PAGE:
5. Don’t order large items online, if you can avoid it. If they’re not right, you’ll have to pay to return them, if the company even lets you do so.
    6. Expect to do a LOT of leg work and web surfing.
    7. Order enough supplies (tile, wallpaper, etc.). In the middle of your job, they will be discontinued, and you’ll be stuck if you don’t have enough.
    8. Pay heed to Pam’s words about safety hazards. The older your home, the more important this is. Fortunately, my condo is only-20 years old, and still meets my city’s building codes, without any lead or asbestos.

    My horror story:
    I originally ordered my booth online from a company out of Chicago. I specified “ocean” color for the vinyl. We all know what color ocean is (turquoise), and it is a specific color known in the vinyl industry. A reputable dealer who dabbles in ’50’s recreations knows exactly what color it is. Another company had no problem making my bar stools. This color is manufactured by 3 companies, but it is exactly the same across all-three product lines. Well, my dealer apparently did not know what color this is, so, instead of asking, it just made the benches in navy, which, of course, would never work. When I informed it of the error, I was told that the benches were custom made and could not be returned! I certainly didn’t expect this response from a “reputable” company, which this one obviously isn’t. After trying to reason with the customer-disservice department, I disputed the charge on my credit card, and returned the benches at my expense. I sued the company in small-claims court for the amount of the shipping. I also posted a review on Yelp! and filed a complaint with the Better-Business Bureau. The company did not respond to the lawsuit, the review or the complaint to the BBB, but you can bet it is trying to get it’s money from my credit union. I can tell you, that simply isn’t going to happen! In the meantime, I found a local upholsterer here in Denver to make the booth for me. Of course, it will cost about 50% more, but I learned that lesson the hard way. I am awaiting the booth as I write. The lessons here are never assume someone knows what you’re saying, and vet all companies thoroughly before spending money with them. If I had read the Yelp! Reviews prior to buying my booth online, I would have most certainly gone elsewhere.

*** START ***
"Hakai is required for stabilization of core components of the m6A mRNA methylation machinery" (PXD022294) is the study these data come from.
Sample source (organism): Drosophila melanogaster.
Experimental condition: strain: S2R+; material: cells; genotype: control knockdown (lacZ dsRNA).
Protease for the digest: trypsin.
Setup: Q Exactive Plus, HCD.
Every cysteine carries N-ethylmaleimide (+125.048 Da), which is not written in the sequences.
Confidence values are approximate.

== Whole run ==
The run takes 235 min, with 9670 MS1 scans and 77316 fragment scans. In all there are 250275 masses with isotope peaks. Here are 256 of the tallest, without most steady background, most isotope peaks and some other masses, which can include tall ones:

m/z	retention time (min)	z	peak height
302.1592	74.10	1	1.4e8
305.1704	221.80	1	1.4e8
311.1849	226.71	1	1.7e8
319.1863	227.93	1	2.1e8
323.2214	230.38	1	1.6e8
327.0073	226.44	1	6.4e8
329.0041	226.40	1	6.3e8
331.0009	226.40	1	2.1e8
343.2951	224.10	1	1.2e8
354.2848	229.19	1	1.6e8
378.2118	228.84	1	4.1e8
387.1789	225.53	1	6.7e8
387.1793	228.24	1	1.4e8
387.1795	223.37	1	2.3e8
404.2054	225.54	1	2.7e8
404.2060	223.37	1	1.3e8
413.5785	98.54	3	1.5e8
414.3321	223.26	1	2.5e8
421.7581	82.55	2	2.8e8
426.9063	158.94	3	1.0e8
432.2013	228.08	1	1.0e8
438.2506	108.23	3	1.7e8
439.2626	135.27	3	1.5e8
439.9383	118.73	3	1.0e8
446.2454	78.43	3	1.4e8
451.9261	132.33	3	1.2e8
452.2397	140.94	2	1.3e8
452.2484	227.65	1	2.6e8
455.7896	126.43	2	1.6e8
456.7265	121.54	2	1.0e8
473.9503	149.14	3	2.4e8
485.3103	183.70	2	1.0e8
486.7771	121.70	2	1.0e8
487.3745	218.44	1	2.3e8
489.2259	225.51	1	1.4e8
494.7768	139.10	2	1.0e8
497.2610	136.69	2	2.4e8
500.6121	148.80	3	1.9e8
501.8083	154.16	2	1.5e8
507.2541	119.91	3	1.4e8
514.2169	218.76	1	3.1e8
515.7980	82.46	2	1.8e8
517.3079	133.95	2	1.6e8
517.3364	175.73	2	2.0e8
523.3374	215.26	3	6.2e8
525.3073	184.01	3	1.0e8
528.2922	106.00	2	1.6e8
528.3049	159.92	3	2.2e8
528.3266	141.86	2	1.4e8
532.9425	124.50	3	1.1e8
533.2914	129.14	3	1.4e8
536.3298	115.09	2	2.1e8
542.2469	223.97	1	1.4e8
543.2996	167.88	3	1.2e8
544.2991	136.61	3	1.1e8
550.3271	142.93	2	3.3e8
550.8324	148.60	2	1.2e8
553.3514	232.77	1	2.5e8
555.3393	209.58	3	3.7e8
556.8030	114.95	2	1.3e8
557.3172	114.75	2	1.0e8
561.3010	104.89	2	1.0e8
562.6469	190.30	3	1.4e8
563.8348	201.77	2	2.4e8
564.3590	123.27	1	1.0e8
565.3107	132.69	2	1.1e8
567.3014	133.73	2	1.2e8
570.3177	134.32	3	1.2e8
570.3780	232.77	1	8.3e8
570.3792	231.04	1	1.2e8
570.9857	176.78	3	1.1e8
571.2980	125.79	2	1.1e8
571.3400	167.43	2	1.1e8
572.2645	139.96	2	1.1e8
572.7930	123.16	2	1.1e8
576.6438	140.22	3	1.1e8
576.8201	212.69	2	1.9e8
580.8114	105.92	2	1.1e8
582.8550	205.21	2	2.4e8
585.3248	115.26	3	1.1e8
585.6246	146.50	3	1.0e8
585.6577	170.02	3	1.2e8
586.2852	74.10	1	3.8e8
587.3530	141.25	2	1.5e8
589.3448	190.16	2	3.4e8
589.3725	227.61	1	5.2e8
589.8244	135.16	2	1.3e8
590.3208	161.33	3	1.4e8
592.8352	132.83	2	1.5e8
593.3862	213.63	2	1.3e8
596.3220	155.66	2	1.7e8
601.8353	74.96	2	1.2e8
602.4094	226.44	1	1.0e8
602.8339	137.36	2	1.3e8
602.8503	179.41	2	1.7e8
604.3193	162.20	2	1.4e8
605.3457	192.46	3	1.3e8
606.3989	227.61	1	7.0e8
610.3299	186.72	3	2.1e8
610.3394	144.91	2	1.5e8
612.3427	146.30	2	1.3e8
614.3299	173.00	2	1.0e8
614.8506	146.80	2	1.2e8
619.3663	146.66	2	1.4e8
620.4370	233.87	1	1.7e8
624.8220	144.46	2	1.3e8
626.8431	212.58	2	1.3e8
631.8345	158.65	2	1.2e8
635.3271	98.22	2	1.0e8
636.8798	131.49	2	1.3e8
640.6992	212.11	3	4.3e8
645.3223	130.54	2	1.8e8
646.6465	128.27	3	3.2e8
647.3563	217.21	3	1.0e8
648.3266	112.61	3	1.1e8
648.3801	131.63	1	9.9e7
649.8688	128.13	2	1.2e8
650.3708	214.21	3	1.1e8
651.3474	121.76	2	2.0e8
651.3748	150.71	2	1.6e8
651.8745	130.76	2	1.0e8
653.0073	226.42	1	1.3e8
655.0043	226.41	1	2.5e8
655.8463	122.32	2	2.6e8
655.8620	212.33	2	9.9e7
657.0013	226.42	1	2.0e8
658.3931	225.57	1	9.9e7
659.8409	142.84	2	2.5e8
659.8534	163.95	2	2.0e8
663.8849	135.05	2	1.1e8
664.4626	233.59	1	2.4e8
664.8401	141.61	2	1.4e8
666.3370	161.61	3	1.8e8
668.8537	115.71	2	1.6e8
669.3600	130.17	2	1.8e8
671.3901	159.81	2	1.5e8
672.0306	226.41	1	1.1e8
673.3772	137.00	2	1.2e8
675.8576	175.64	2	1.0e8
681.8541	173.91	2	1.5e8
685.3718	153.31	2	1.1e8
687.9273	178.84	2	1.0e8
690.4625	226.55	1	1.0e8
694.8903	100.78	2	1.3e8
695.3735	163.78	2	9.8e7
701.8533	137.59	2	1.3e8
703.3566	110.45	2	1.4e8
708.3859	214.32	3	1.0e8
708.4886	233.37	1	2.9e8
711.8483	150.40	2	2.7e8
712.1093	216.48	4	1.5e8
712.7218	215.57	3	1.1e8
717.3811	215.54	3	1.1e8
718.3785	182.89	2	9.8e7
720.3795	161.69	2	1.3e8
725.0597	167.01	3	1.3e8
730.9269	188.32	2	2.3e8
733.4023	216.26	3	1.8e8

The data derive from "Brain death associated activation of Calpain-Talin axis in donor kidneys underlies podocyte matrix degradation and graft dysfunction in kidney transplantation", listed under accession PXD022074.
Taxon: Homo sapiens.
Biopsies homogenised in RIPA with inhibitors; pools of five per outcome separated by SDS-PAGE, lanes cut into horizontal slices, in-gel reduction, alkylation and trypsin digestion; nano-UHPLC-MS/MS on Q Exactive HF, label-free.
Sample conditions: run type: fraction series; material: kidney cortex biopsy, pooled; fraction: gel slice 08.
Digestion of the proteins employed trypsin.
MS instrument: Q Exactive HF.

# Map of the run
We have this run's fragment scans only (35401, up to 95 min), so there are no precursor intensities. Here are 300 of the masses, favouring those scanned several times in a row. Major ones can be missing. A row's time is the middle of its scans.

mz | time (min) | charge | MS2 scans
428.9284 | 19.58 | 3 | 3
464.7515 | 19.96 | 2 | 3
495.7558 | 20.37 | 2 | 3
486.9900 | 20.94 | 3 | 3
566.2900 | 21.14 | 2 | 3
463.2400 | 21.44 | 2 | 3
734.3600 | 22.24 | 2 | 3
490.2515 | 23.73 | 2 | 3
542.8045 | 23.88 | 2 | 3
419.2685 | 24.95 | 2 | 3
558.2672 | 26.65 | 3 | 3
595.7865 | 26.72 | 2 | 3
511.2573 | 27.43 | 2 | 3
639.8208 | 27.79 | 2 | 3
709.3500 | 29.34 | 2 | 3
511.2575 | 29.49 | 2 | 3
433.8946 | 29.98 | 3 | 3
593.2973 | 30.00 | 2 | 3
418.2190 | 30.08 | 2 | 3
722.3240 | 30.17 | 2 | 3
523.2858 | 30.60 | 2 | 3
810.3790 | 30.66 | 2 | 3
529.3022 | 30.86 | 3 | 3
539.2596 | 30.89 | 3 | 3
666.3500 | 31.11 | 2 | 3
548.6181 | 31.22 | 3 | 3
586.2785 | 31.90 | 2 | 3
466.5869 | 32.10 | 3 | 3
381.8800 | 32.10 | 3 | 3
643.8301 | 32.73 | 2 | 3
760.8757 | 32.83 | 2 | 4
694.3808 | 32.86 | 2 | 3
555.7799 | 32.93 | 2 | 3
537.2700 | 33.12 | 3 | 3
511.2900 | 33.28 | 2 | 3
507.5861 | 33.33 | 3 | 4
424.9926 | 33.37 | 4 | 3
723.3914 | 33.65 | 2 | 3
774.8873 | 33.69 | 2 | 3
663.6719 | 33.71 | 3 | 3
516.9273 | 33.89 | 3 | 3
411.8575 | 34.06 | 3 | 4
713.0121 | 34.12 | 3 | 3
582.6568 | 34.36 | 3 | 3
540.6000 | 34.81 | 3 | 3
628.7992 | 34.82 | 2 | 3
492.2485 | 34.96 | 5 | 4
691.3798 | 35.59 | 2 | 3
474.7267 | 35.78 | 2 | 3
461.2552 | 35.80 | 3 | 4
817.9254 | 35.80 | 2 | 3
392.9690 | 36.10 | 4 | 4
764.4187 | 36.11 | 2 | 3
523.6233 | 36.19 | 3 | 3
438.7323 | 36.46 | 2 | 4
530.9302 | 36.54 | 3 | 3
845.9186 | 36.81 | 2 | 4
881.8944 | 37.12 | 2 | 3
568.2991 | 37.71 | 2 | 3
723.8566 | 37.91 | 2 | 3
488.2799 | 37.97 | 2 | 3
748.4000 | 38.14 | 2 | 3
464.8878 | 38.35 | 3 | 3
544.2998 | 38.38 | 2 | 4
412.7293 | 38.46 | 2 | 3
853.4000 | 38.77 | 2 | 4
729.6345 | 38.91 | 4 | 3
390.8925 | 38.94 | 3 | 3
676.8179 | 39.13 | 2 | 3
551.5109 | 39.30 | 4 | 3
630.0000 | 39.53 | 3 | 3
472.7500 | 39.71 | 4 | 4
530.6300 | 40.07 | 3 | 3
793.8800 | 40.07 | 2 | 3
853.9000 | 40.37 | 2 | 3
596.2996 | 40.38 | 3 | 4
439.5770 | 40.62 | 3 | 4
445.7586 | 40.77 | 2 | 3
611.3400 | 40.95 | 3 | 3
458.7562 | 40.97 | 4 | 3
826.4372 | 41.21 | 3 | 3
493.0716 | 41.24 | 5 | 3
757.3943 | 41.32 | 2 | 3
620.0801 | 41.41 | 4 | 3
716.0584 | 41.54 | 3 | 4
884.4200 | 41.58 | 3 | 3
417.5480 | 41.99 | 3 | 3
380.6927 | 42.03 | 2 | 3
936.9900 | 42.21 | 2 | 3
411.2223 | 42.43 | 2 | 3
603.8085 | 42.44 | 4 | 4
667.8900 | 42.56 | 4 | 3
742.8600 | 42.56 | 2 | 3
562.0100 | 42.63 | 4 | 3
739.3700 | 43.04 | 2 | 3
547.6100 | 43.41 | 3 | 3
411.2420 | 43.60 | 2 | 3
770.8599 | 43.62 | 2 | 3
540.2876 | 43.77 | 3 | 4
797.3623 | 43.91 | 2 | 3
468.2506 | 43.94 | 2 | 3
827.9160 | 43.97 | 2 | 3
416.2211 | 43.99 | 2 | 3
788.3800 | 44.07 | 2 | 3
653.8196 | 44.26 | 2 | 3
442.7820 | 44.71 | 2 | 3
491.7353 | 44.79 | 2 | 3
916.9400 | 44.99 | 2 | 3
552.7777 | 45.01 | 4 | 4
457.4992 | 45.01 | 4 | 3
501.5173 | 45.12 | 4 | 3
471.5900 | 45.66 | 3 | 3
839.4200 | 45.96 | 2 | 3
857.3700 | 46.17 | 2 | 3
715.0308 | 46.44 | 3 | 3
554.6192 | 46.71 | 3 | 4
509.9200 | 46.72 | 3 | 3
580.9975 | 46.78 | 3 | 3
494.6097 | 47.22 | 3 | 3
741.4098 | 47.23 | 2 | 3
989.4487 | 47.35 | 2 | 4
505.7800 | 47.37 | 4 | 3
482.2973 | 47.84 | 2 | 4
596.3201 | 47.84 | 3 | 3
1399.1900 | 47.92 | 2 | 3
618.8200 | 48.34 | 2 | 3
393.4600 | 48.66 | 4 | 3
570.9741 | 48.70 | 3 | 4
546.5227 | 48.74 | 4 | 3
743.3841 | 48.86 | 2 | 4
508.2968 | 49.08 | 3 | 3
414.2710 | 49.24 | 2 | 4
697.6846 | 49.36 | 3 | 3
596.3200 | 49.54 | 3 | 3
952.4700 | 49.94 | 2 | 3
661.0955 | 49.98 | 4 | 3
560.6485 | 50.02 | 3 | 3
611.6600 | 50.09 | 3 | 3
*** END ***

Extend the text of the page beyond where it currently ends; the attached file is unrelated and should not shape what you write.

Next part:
I can safely say I will never undertake another project of this nature in my lifetime. I can’t even imagine putting in a pink bathroom or “authentic” kitchen (like Pam did). Such a project would probably put me in a mental hospital. Good luck and god-speed to all of you who do undertake major retro projects. We all enjoy seeing and hearing about them.

  5. Kathy says:

    I find it hard to visualize the redo I would like to do in my 1959 rambler. This website is so helpful with that. I like the photos of other readers projects, retro homes for sale, vintage ads, and best of all the mock ups from Pam of readers asking for help. I’m kind of in that stage now with my kitchen (see Pam’s story on my yellow GE oven repair and Betty Crocker dishwasher cover). I’m ready to pull out the vinyl flooring installed in the 80’s and retro-redo. But I’m lost about what period/style to do. Go with my heart 40’s, follow the period ’59, go with 60’s, what? I don’t see many yellow appliances and round space ship type knobs on oak cupboards. Should I go 60’s Early American? Retro 50’s? I like yellow but not pink and blue pastels in kitchen? Love 40’s kitchens but mine isn’t? How do you decide what is right for you Pam? Did you do a story on that in your archive? thanks

    1. pam kueber says:

      This is a somewhat difficult, multi-layered question, Kathy.

      I would first say: If you are concerned about the risk of creating longterm cognitive design dissonance, make sure that any expensive [and/or big hassle] change is in harmony with the original architecture of your home. Look elsewhere in your house, or at other similar examples, to see what products and finishes were used originally. Then replicate or mimic those.

      Less expensive changes? Do whatever you please — because these are easier to change out at whim.

      But now the question is: Where are your “expensive”/”big hassle” lines drawn? For me: Expensive big hassle items tend to be affixed to walls and require professional help installing: Cabinets, flooring, countertops, appliances. Easy to change including via DIY: Wallpaper, paint color, window treatments (but not pinch pleats, which are expensive), cabinet hardware.

      So I would suggest: Keep the affixed features to period; go to town and do whatever you like decoratively. One more decorating tip: Even in a kitchen you can use some of this theory re selecting a color palette: https://retrorenovation.com/2015/10/05/five-steps-choose-bathroom-colors-infographic-guide/

      Final note, lots of 1959 houses still had a homey 40s-50s look rather than an atomic 60s look. It just depends on your house and who built it.

      Does that help? Not sure how soon Kate and I will get around to Design Dilemmas again. They are super duper time consuming.